Researchers Gave Subjects A Drink Containing A “Safe”Amount Of BPA. The Result? Insulin Resistance.

Thermal paper receipts are a source of BPA exposure. (Credit: Chris Phan/flickr).
“The hormone-scrambling chemical [BPA] has been shown to leach out of the paper and penetrate the skin — especially in the presence of hand sanitizer or other skin care products.”

Virginia tipped me off to this a few weeks ago and I’ve been meaning to get it up. Because, haven’t I been saying this? Endocrine disruptors in the environment – in food, water, air, products we put on our bodies – are contributing to metabolic diseases like obesity and type 2 diabetes, and not in a subtle way. It’s diet and exercise, sure. But it’s not that alone.

BPA Exposure In US-Approved Levels May Alter Insulin Response In Non-Diabetic Adults, Science Daily, 14 September 2018

In a first study of its kind study, researchers have found that a common chemical consumers are exposed to several times a day may be altering insulin release. Results of the study indicate that the Food and Drug Administration-approved ‘safe’ daily exposure amount of BPA may be enough to have implications for the development of Type 2 diabetes and other metabolic diseases.

In A Scientific First, Researchers Gave People BPA — And Saw A Link To Precursor Of Type 2 Diabetes , Environmental Health News, 13 September 2018

The authors say their findings … build on growing evidence that continued exposures over time to BPA — widely used in plastics, canned food linings and receipt paper — might increase a person’s risk of developing insulin resistance and type 2 diabetes.

We’re living in an age where type 2 diabetes is rampant. Here is a signal of a new path to explore for what is causing it.

Landmark BPA Study Finds Troubling Health Effects At FDA’s ‘Safe’ Levels, Environmental Working Group, 14 September 2018

“These troubling findings should raise alarms at the Food and Drug Administration and ignite renewed efforts to drastically reduce all Americans’ exposure to BPA,” said Alexis Temkin, Ph.D., an EWG toxicologist. “It’s appalling that the FDA and other federal agencies continue to say current exposure levels to BPA are safe, and refuse to ban BPA from food and food packaging.”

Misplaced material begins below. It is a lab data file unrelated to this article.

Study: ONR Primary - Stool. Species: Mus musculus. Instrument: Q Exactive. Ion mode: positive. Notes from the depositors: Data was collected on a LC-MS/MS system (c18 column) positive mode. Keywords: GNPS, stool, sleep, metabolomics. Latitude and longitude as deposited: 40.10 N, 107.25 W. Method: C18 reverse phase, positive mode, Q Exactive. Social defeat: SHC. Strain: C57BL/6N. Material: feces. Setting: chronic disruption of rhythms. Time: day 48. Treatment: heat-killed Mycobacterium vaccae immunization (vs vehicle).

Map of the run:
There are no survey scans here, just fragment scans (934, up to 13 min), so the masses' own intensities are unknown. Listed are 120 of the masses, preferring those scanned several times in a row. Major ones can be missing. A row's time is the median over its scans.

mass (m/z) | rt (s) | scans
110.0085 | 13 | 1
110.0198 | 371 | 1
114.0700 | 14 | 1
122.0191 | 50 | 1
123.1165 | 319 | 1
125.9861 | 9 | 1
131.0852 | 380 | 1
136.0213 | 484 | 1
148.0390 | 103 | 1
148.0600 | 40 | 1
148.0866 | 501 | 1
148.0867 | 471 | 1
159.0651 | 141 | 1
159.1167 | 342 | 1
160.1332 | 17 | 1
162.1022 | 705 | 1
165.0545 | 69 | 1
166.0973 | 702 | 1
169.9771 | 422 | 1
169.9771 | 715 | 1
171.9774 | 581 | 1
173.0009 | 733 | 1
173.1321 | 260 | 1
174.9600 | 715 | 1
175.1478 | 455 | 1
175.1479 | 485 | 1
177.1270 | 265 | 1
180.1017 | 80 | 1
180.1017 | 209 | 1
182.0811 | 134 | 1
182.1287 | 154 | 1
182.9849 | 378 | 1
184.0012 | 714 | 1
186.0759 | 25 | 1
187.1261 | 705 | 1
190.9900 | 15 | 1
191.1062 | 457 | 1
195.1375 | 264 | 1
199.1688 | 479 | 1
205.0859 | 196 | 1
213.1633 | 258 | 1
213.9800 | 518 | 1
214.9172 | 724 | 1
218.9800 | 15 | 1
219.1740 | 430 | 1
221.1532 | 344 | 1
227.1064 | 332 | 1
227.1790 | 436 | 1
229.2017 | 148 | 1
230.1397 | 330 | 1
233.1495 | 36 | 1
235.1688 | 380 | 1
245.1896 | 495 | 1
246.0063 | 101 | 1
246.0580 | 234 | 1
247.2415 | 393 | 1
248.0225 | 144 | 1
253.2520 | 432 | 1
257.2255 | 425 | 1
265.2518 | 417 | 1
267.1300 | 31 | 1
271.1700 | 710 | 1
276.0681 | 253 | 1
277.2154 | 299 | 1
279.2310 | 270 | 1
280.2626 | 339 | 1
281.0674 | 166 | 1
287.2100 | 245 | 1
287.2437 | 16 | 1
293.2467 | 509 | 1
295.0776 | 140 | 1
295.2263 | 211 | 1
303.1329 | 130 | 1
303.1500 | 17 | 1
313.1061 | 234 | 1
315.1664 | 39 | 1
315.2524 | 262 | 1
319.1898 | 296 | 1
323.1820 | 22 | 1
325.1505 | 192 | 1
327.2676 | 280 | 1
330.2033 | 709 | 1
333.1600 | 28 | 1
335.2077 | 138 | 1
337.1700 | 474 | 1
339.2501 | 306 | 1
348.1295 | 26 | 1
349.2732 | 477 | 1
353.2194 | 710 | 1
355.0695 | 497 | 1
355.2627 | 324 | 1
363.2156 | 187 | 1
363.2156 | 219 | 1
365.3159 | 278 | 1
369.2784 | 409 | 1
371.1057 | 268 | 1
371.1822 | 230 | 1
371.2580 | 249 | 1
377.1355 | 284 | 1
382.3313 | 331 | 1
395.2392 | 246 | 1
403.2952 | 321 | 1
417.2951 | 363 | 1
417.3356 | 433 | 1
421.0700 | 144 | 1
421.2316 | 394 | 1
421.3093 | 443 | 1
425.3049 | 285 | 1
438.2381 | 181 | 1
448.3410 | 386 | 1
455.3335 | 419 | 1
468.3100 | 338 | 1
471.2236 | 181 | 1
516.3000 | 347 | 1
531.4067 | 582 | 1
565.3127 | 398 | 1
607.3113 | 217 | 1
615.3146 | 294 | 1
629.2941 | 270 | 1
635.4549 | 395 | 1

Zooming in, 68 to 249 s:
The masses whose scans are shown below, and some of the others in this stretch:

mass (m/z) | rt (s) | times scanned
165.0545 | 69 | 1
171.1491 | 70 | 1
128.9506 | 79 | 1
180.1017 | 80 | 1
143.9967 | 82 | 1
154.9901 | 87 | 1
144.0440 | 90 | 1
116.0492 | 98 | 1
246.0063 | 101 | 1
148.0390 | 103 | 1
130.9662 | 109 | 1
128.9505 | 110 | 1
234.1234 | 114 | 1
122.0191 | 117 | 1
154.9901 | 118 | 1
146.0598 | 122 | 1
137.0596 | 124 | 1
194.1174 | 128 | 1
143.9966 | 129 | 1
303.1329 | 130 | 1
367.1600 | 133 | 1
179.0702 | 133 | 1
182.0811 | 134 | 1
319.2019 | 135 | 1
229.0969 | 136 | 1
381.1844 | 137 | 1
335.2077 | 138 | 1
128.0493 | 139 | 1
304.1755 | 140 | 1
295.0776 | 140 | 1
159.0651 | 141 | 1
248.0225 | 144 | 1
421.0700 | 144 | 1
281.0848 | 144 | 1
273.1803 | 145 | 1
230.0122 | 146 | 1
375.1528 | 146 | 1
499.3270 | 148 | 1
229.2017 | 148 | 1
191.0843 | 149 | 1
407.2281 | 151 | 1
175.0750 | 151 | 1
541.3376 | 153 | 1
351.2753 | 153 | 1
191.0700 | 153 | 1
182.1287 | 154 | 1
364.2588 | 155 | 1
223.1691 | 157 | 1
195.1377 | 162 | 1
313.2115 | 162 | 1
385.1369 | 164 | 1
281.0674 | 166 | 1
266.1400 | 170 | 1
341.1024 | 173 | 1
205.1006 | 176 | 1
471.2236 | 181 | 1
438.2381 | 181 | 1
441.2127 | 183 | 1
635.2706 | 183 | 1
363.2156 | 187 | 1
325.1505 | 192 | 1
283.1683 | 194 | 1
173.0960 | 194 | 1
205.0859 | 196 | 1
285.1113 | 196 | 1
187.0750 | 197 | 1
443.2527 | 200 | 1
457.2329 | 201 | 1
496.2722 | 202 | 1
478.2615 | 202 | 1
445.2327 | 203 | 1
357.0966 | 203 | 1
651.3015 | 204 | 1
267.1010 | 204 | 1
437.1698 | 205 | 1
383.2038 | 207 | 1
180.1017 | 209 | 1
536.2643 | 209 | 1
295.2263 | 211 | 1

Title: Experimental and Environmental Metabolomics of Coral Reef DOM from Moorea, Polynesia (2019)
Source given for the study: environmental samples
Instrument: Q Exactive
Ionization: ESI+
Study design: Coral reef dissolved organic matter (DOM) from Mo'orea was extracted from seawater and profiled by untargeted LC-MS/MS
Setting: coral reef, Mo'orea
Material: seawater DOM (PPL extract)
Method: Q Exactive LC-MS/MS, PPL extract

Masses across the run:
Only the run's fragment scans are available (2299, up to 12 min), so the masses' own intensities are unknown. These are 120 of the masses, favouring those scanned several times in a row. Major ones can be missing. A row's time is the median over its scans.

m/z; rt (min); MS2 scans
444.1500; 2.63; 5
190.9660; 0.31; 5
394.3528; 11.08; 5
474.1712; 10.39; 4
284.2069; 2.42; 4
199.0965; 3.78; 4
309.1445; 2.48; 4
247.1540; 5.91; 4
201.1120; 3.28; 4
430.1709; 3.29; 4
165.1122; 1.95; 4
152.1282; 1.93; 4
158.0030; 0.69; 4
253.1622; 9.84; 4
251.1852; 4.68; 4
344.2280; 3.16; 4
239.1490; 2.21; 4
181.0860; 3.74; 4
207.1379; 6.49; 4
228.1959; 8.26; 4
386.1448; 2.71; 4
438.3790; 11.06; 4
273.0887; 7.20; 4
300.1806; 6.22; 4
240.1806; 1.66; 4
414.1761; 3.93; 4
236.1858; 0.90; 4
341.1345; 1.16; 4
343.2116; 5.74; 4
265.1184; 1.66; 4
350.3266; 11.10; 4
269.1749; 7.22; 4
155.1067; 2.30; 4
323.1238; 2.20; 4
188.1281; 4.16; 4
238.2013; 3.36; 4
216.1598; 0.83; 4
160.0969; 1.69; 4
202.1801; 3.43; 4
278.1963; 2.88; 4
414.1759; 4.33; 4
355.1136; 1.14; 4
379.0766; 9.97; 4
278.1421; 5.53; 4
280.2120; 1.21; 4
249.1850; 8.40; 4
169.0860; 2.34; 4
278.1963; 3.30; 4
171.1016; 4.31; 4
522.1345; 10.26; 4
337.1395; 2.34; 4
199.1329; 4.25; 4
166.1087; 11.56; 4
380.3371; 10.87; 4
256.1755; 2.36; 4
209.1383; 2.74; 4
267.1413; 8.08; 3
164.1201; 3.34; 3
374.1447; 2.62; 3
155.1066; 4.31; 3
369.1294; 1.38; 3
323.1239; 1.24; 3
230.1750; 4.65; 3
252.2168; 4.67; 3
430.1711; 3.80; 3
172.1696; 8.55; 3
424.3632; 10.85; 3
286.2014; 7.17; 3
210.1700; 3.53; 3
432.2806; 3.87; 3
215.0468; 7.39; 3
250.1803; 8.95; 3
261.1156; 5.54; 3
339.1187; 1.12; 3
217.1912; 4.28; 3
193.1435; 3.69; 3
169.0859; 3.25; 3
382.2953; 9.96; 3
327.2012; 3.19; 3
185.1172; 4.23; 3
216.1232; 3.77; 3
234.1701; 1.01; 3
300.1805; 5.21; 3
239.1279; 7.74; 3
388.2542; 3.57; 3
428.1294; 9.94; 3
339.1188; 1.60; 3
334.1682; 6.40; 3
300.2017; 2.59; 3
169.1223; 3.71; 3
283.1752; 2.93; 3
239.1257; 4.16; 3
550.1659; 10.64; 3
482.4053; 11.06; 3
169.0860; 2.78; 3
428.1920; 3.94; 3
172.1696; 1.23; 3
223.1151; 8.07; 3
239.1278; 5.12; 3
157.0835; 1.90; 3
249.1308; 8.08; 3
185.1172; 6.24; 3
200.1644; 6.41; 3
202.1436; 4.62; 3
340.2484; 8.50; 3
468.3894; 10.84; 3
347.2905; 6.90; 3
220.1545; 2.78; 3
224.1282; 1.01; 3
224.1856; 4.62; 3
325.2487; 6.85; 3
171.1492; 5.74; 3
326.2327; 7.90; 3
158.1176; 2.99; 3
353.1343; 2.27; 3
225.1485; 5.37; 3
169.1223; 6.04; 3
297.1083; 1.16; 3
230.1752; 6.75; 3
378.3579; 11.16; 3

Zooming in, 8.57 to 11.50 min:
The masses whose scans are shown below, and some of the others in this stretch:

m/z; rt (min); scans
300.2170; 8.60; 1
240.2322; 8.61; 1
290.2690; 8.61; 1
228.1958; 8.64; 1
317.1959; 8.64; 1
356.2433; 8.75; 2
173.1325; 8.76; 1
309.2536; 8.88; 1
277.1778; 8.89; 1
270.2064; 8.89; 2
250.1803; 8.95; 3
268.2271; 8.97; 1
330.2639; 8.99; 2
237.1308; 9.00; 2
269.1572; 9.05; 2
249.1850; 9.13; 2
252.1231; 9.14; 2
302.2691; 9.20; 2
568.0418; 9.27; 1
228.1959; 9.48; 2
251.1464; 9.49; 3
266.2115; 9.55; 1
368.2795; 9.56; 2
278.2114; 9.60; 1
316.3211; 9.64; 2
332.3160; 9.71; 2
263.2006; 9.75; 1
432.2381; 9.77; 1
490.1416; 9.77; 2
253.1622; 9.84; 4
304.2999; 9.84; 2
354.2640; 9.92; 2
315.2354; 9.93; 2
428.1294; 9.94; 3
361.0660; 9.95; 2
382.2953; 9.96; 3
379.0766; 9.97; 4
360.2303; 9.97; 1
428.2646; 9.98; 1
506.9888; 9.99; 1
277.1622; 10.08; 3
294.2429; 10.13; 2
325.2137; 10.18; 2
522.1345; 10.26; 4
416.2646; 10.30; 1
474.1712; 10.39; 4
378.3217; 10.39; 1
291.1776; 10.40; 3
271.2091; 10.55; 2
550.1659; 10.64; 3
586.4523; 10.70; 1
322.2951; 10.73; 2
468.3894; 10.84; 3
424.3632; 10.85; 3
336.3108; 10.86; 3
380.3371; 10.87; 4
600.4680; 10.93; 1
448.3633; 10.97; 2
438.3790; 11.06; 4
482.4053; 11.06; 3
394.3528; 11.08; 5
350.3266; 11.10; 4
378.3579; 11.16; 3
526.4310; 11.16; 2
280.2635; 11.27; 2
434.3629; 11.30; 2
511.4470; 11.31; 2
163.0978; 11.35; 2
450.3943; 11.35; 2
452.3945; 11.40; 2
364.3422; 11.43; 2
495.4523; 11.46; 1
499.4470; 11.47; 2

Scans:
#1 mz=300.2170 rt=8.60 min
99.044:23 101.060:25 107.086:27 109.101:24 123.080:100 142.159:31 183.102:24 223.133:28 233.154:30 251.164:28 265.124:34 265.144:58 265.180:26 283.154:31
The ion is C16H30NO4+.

In addition to diabetes and obesity, [BPA] has been linked to ADHD in children and breast cancer in laboratory animals.

The study:
Experimental BPA Exposure and Glucose-Stimulated Insulin Response in Adult Men and Women, Journal of the Endocrine Society, 12 September 2018

This study is an initial step toward investigation of an intriguing hypothesis that exposure to estrogenic chemicals such as BPA may contribute to insulin resistance by triggering an innate insulin resistance mechanism.

This was a study in humans, a first. They actually gave BPA to the subjects, which begins to cross the ethics line. It was placebo-controlled. And they used hardly any BPA:

… Subjects were orally administered a safe dose of BPA, which led to the same amount of BPA in their blood that customers might encounter by handling a cash register receipt.

The dose his team used — 0.05 milligrams of BPA per kilogram of body weight — is presumed safe by the U.S. Food and Drug Administration and the U.S. Environmental Protection Agency.

When your cells become resistant to the hormone insulin, your blood glucose goes up. That’s not good. Too much glucose in the blood leads to a slew of complications, evident first in the very small blood vessels of the eye (retinopathy), the kidney (nephropathy), and the fingers and toes (numbness and tingling).

In animal studies repeated BPA exposure resulted in insulin resistance.

An association between exposure to BPA and diabetes had been previously found in animal studies and epidemiological studies. However, the FDA and EPA “would not pay attention” to those studies, said Frederick vom Saal, a professor of biology at the University of Missouri-Columbia, and another co-author of the new study.

When you eat carbohydrates, your blood glucose will go up. It’s natural. But it should never go over, say, 300 mg/dl, and it should go back down in less than an hour. If it’s too high for too long, you likely have some degree of insulin resistance.

If a few cash register receipts can do this, imagine what all the BPA and other endocrine disruptors we’re exposed to in a day can do? Our grandparents were never exposed to these chemicals like we are. We’re guinea pigs.

Carbohydrates Increase Heat Production (Thermogenesis)

Pasta Primavera by Forks Over Knives

Did you ever eat a big bowl of pasta or rice before you went to bed and found yourself throwing off the covers later? That heat production is called thermogenesis and a new study adds to the body of evidence that carbs cause it:

Food Activates Brown Fat: How Brown Adipose Tissue Reacts To A Carbohydrate-Rich Meal, Science Daily, 29 August 2018

Brown fat burns fat for energy.
White fat stores energy as fat.